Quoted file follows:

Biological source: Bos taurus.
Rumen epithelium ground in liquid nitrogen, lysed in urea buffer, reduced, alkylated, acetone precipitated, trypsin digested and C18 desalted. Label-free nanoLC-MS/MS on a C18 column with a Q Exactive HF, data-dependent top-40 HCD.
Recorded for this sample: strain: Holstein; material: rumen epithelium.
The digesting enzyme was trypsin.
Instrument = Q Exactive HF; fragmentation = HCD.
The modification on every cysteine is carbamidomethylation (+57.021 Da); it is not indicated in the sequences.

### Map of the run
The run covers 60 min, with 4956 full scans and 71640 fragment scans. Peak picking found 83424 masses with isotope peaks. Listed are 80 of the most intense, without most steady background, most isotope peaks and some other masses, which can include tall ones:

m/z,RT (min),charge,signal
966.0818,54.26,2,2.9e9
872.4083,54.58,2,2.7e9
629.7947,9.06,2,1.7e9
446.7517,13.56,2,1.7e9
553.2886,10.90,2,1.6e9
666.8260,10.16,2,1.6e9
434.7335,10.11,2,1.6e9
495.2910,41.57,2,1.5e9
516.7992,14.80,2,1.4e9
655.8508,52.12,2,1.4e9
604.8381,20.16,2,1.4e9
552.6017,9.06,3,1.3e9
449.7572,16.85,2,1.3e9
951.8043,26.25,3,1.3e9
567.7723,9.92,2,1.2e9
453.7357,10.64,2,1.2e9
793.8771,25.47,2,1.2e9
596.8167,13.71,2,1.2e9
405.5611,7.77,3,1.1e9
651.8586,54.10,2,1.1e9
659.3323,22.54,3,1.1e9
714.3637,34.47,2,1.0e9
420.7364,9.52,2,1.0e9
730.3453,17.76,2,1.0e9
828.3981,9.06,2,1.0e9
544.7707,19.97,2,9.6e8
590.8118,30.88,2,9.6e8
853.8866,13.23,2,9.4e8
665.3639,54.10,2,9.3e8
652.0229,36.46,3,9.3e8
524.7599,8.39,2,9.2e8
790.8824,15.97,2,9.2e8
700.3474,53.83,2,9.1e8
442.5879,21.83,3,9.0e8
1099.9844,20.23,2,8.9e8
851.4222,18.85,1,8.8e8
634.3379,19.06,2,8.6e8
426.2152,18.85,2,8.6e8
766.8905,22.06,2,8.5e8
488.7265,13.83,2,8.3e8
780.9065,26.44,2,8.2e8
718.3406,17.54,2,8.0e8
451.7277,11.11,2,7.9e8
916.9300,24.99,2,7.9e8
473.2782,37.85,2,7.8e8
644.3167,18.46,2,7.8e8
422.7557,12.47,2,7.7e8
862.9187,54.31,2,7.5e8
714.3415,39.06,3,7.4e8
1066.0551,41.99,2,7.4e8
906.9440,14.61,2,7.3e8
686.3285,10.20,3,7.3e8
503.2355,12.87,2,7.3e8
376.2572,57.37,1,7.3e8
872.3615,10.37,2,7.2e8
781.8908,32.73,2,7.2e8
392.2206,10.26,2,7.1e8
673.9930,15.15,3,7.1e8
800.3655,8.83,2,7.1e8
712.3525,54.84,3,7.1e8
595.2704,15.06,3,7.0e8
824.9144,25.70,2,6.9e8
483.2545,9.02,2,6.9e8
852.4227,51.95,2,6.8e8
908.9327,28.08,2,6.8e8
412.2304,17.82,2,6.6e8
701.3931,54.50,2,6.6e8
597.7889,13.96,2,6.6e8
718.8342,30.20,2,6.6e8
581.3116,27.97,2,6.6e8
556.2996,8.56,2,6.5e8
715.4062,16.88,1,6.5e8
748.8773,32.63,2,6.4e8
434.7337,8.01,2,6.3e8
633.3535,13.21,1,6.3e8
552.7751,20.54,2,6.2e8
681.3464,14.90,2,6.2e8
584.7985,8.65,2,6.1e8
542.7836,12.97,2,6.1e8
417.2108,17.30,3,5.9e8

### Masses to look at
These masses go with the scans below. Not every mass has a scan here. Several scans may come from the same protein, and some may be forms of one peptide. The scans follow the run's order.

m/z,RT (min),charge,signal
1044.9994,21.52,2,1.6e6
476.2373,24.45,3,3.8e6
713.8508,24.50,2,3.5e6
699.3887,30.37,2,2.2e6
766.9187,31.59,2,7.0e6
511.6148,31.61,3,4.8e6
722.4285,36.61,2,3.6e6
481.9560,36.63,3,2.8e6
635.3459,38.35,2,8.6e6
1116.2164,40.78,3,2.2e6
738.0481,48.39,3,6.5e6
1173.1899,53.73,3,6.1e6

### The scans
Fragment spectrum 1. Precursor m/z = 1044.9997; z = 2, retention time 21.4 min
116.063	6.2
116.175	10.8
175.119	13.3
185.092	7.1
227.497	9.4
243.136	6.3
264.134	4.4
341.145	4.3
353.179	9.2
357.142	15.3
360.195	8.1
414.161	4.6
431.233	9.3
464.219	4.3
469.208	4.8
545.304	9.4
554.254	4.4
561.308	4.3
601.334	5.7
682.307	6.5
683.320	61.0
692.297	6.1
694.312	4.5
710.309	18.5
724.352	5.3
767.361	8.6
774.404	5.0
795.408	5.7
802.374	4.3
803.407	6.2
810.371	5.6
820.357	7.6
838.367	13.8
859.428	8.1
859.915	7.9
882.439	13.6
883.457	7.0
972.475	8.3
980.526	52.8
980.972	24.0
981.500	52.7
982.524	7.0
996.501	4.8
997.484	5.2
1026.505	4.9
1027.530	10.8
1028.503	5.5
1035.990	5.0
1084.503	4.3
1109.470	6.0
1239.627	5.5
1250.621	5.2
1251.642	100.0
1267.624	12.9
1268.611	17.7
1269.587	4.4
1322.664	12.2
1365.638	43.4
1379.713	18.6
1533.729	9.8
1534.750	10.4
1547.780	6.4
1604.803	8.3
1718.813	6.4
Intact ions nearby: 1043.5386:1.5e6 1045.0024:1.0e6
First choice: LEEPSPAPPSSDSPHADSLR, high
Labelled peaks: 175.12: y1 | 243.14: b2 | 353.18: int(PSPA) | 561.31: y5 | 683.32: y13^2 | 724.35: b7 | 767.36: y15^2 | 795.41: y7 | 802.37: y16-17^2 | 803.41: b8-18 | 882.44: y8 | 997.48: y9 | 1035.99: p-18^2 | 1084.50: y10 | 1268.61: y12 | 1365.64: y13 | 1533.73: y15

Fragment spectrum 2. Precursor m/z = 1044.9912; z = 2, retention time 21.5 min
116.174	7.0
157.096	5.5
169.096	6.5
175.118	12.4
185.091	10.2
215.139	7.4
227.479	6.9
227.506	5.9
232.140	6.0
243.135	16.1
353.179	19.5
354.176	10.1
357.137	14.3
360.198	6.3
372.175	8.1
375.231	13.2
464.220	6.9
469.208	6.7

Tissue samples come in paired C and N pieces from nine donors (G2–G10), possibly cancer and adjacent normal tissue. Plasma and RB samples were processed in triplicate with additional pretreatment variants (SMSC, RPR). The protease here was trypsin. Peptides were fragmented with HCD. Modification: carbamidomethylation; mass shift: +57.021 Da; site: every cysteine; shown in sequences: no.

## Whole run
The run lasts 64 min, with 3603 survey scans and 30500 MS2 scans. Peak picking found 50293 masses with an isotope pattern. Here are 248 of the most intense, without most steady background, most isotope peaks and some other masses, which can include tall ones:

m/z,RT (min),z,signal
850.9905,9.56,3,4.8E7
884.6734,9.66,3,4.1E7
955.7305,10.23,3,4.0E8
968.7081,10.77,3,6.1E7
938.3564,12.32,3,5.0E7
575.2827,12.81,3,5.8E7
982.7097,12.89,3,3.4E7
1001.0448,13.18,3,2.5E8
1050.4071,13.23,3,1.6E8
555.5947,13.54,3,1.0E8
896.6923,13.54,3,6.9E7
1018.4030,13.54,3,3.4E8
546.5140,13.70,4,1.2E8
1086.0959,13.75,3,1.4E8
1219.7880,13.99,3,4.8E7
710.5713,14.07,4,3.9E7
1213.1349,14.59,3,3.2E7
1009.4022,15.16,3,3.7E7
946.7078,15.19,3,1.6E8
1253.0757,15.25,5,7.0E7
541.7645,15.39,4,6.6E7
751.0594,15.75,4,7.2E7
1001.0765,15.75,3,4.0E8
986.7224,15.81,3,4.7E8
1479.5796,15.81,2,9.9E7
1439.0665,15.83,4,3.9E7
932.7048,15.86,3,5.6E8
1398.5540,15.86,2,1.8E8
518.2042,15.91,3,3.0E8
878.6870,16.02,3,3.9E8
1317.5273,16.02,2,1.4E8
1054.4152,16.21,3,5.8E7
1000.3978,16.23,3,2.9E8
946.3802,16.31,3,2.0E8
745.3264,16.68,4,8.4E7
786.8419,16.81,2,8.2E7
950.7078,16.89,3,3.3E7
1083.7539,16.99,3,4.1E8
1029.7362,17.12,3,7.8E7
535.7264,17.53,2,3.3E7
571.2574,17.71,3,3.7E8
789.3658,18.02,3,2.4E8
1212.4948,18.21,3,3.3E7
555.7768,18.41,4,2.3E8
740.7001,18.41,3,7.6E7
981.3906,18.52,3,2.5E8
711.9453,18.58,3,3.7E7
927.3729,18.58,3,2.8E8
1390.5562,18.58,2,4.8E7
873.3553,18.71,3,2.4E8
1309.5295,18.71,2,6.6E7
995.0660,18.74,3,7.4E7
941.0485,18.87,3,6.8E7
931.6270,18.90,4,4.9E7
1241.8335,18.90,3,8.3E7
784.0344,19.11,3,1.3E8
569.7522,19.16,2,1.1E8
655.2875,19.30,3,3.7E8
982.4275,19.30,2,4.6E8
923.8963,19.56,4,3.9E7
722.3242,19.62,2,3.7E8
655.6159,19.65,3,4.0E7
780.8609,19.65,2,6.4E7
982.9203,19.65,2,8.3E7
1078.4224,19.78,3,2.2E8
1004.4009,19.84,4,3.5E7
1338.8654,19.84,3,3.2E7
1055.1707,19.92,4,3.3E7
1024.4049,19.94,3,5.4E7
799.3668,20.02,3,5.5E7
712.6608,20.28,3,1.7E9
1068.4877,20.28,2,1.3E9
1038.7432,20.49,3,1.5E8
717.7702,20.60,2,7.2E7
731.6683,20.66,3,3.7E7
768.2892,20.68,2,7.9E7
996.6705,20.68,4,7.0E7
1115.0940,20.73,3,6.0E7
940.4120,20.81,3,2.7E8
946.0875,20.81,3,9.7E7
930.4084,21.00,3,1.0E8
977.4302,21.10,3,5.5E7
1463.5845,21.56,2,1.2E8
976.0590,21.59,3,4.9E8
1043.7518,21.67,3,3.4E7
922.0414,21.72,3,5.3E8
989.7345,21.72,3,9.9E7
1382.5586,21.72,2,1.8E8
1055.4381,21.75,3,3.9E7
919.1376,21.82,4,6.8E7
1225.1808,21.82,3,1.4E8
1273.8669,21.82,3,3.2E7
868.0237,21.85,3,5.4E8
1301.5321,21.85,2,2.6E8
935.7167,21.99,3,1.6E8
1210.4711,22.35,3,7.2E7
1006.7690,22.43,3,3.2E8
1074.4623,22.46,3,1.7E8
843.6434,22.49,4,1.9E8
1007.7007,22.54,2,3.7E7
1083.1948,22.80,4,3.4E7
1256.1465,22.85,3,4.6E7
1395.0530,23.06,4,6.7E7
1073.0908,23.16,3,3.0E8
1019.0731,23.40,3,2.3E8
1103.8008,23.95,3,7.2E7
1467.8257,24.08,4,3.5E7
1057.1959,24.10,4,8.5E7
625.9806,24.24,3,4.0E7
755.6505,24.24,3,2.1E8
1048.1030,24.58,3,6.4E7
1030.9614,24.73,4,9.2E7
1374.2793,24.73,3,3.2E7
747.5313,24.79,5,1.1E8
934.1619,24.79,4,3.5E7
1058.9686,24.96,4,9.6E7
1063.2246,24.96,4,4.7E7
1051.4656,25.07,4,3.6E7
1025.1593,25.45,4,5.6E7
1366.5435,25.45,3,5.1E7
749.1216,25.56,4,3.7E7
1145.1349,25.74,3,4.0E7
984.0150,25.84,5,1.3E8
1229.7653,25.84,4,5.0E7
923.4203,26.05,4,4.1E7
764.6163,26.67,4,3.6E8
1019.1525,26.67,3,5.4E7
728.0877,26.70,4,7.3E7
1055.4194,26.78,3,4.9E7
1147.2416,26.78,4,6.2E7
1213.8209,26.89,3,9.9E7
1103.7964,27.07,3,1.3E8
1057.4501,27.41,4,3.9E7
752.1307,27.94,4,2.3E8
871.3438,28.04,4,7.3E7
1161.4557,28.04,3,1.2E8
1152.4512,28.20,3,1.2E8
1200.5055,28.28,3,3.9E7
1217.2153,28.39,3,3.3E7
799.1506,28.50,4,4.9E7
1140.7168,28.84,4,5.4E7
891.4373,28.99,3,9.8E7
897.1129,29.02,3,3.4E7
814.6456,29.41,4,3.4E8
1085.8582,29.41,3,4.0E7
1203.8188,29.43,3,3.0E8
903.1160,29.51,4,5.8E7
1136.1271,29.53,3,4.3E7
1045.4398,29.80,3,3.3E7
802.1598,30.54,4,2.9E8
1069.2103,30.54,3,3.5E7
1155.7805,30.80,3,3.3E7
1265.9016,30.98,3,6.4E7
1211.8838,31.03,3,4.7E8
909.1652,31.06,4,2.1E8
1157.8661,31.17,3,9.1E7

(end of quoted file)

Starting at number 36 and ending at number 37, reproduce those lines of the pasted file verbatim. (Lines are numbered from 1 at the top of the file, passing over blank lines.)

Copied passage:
590.8118,30.88,2,9.6e8
853.8866,13.23,2,9.4e8